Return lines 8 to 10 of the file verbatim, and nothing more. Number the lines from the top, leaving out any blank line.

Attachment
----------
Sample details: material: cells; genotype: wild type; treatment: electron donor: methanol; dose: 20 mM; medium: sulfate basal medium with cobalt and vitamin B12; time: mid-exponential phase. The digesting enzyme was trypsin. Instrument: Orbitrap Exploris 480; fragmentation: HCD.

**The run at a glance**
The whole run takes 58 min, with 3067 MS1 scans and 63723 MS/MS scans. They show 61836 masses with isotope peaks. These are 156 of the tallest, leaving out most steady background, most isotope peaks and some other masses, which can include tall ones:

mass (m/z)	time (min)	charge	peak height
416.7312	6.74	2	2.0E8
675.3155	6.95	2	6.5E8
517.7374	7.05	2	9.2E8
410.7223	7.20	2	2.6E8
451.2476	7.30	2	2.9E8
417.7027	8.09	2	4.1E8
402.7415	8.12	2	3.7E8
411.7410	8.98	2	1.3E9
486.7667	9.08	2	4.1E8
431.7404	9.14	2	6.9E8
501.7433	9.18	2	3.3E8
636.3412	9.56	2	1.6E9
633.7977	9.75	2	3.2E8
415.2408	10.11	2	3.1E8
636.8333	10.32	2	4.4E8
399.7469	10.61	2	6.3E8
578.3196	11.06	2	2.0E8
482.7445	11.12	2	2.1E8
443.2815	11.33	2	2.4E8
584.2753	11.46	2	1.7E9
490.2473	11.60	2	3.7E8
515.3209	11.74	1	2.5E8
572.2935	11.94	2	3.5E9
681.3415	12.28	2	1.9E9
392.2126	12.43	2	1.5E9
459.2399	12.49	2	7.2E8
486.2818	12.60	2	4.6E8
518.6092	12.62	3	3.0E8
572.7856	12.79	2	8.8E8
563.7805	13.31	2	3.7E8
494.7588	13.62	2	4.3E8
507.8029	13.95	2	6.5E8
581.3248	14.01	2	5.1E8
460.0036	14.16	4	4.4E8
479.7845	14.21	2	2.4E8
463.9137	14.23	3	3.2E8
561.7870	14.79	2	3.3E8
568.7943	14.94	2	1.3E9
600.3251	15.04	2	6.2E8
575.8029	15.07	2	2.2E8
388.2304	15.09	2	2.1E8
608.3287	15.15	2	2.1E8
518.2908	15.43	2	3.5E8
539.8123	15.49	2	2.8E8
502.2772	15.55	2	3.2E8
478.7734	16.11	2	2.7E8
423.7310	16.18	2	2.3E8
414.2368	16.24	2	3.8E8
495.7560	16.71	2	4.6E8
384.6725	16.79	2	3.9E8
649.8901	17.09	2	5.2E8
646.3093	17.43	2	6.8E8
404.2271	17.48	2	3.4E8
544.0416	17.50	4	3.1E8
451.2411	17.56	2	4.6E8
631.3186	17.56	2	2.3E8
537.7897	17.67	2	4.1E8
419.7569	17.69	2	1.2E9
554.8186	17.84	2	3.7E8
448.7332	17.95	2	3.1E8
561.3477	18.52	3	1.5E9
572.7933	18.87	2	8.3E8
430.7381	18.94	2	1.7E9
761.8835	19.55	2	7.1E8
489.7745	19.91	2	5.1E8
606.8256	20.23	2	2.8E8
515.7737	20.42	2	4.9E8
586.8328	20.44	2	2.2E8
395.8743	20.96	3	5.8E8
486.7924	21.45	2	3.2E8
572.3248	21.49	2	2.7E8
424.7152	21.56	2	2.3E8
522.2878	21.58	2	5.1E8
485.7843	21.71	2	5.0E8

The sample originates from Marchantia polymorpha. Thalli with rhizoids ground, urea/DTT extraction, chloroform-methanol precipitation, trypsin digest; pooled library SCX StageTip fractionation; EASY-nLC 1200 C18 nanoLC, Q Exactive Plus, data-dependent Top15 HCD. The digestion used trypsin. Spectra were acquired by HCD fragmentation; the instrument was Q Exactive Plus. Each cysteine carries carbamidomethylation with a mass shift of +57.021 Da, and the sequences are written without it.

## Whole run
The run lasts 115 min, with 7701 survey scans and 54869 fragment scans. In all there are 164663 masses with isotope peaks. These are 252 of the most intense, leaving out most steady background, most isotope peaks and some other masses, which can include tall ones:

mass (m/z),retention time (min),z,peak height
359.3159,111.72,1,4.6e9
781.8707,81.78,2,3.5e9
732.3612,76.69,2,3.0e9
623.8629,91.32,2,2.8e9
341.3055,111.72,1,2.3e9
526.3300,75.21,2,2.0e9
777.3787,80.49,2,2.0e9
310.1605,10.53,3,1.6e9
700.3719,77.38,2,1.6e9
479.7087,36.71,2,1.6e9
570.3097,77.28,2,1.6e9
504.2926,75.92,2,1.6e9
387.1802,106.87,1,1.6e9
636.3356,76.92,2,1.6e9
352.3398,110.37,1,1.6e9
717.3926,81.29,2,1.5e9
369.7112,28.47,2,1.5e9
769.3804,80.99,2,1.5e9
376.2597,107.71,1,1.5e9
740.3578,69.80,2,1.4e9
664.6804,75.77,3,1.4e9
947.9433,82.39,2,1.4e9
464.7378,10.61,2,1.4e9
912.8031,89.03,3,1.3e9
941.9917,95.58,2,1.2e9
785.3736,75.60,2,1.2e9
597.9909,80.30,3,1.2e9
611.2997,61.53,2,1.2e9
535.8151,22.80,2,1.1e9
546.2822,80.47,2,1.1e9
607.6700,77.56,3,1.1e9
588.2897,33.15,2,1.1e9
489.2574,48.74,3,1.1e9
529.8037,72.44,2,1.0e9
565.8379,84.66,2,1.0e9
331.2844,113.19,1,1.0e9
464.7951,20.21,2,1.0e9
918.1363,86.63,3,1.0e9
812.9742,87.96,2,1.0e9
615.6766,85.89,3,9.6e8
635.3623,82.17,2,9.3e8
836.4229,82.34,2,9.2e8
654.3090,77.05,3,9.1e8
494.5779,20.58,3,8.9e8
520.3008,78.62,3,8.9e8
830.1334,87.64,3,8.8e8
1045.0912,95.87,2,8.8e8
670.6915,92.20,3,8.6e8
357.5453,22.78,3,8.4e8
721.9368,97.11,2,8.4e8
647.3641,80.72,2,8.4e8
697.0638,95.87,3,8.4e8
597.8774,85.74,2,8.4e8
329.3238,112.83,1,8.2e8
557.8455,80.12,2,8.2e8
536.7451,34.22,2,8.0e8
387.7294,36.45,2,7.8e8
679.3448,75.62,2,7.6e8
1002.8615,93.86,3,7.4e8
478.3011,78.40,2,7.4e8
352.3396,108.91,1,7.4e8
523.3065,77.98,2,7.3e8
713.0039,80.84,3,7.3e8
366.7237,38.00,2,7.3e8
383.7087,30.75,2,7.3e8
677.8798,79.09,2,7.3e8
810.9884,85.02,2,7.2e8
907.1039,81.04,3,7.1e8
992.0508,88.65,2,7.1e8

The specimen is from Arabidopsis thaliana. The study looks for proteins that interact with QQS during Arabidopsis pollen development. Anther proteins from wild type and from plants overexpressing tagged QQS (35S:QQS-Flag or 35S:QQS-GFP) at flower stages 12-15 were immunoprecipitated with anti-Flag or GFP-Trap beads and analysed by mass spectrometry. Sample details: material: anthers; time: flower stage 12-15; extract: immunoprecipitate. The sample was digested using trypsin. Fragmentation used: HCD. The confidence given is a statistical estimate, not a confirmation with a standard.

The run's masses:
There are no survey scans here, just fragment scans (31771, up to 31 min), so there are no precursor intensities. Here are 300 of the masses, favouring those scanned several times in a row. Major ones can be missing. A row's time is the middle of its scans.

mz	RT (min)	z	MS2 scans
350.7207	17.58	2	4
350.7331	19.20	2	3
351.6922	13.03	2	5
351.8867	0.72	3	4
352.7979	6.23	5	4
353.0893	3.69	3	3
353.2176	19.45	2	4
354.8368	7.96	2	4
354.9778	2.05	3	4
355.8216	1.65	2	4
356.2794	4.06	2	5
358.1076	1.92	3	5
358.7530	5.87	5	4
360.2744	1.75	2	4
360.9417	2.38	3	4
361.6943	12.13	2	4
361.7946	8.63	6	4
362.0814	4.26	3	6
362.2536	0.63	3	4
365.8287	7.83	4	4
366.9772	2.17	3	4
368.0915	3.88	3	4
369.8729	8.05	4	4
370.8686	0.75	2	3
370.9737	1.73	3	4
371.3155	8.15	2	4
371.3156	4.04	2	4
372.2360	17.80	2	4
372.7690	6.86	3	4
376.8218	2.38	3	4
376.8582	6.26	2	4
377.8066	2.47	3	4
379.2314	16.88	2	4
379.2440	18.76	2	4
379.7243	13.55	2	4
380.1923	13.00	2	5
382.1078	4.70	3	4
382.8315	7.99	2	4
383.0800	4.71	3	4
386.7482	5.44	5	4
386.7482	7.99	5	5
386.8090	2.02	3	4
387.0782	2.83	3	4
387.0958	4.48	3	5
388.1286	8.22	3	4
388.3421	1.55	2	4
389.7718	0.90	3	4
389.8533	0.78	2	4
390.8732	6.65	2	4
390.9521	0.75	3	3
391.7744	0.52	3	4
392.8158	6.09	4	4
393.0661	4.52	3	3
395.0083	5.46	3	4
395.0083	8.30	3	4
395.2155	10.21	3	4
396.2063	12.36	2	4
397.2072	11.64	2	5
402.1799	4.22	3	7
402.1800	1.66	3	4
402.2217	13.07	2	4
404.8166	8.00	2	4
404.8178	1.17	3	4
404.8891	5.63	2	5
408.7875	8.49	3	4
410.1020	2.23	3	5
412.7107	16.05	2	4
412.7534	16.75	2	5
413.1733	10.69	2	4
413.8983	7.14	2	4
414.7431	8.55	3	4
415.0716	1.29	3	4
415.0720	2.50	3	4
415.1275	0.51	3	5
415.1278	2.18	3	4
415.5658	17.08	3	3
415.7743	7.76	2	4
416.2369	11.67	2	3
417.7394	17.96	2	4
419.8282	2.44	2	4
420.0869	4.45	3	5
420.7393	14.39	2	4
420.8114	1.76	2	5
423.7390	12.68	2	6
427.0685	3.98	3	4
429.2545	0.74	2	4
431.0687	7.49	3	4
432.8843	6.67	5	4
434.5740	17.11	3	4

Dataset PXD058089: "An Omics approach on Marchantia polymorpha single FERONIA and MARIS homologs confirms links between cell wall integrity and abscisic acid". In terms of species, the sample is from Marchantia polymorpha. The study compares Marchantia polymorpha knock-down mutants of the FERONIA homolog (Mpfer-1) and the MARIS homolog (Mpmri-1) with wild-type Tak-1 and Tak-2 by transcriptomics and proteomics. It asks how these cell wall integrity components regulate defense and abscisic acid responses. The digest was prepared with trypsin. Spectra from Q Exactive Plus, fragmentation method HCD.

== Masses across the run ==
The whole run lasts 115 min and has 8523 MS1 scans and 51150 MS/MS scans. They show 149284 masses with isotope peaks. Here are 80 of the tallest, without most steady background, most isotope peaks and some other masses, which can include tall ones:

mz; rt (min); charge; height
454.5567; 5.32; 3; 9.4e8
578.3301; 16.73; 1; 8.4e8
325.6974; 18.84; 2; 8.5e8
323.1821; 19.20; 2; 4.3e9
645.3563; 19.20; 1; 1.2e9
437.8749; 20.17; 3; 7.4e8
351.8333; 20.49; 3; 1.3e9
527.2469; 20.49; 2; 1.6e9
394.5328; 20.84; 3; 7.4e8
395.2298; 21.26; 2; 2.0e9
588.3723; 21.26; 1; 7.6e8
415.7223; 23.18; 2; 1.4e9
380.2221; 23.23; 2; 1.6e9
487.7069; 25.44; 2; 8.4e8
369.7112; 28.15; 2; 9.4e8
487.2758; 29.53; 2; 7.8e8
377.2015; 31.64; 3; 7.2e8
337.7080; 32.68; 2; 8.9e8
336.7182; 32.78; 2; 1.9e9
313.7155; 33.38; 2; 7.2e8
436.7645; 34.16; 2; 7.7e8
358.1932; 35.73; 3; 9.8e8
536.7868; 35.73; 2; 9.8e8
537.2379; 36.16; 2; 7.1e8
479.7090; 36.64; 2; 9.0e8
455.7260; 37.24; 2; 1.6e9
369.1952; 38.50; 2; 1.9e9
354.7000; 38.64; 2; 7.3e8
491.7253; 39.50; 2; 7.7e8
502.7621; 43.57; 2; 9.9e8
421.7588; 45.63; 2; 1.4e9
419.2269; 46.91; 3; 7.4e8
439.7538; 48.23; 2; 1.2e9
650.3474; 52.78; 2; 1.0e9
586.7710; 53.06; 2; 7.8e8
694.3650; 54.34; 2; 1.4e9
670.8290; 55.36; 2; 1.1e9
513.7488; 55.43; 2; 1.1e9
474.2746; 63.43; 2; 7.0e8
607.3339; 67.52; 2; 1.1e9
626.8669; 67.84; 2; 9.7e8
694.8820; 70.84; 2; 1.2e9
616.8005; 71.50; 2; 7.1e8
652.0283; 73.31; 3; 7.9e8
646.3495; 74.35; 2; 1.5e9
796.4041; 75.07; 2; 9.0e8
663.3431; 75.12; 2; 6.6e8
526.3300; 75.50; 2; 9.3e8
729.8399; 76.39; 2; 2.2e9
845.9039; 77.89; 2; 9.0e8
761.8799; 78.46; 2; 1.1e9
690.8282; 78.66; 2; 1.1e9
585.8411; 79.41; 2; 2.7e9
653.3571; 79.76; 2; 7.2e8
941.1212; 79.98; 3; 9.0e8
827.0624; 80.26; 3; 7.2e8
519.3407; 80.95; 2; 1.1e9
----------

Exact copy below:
410.7223	7.20	2	2.6E8
451.2476	7.30	2	2.9E8
417.7027	8.09	2	4.1E8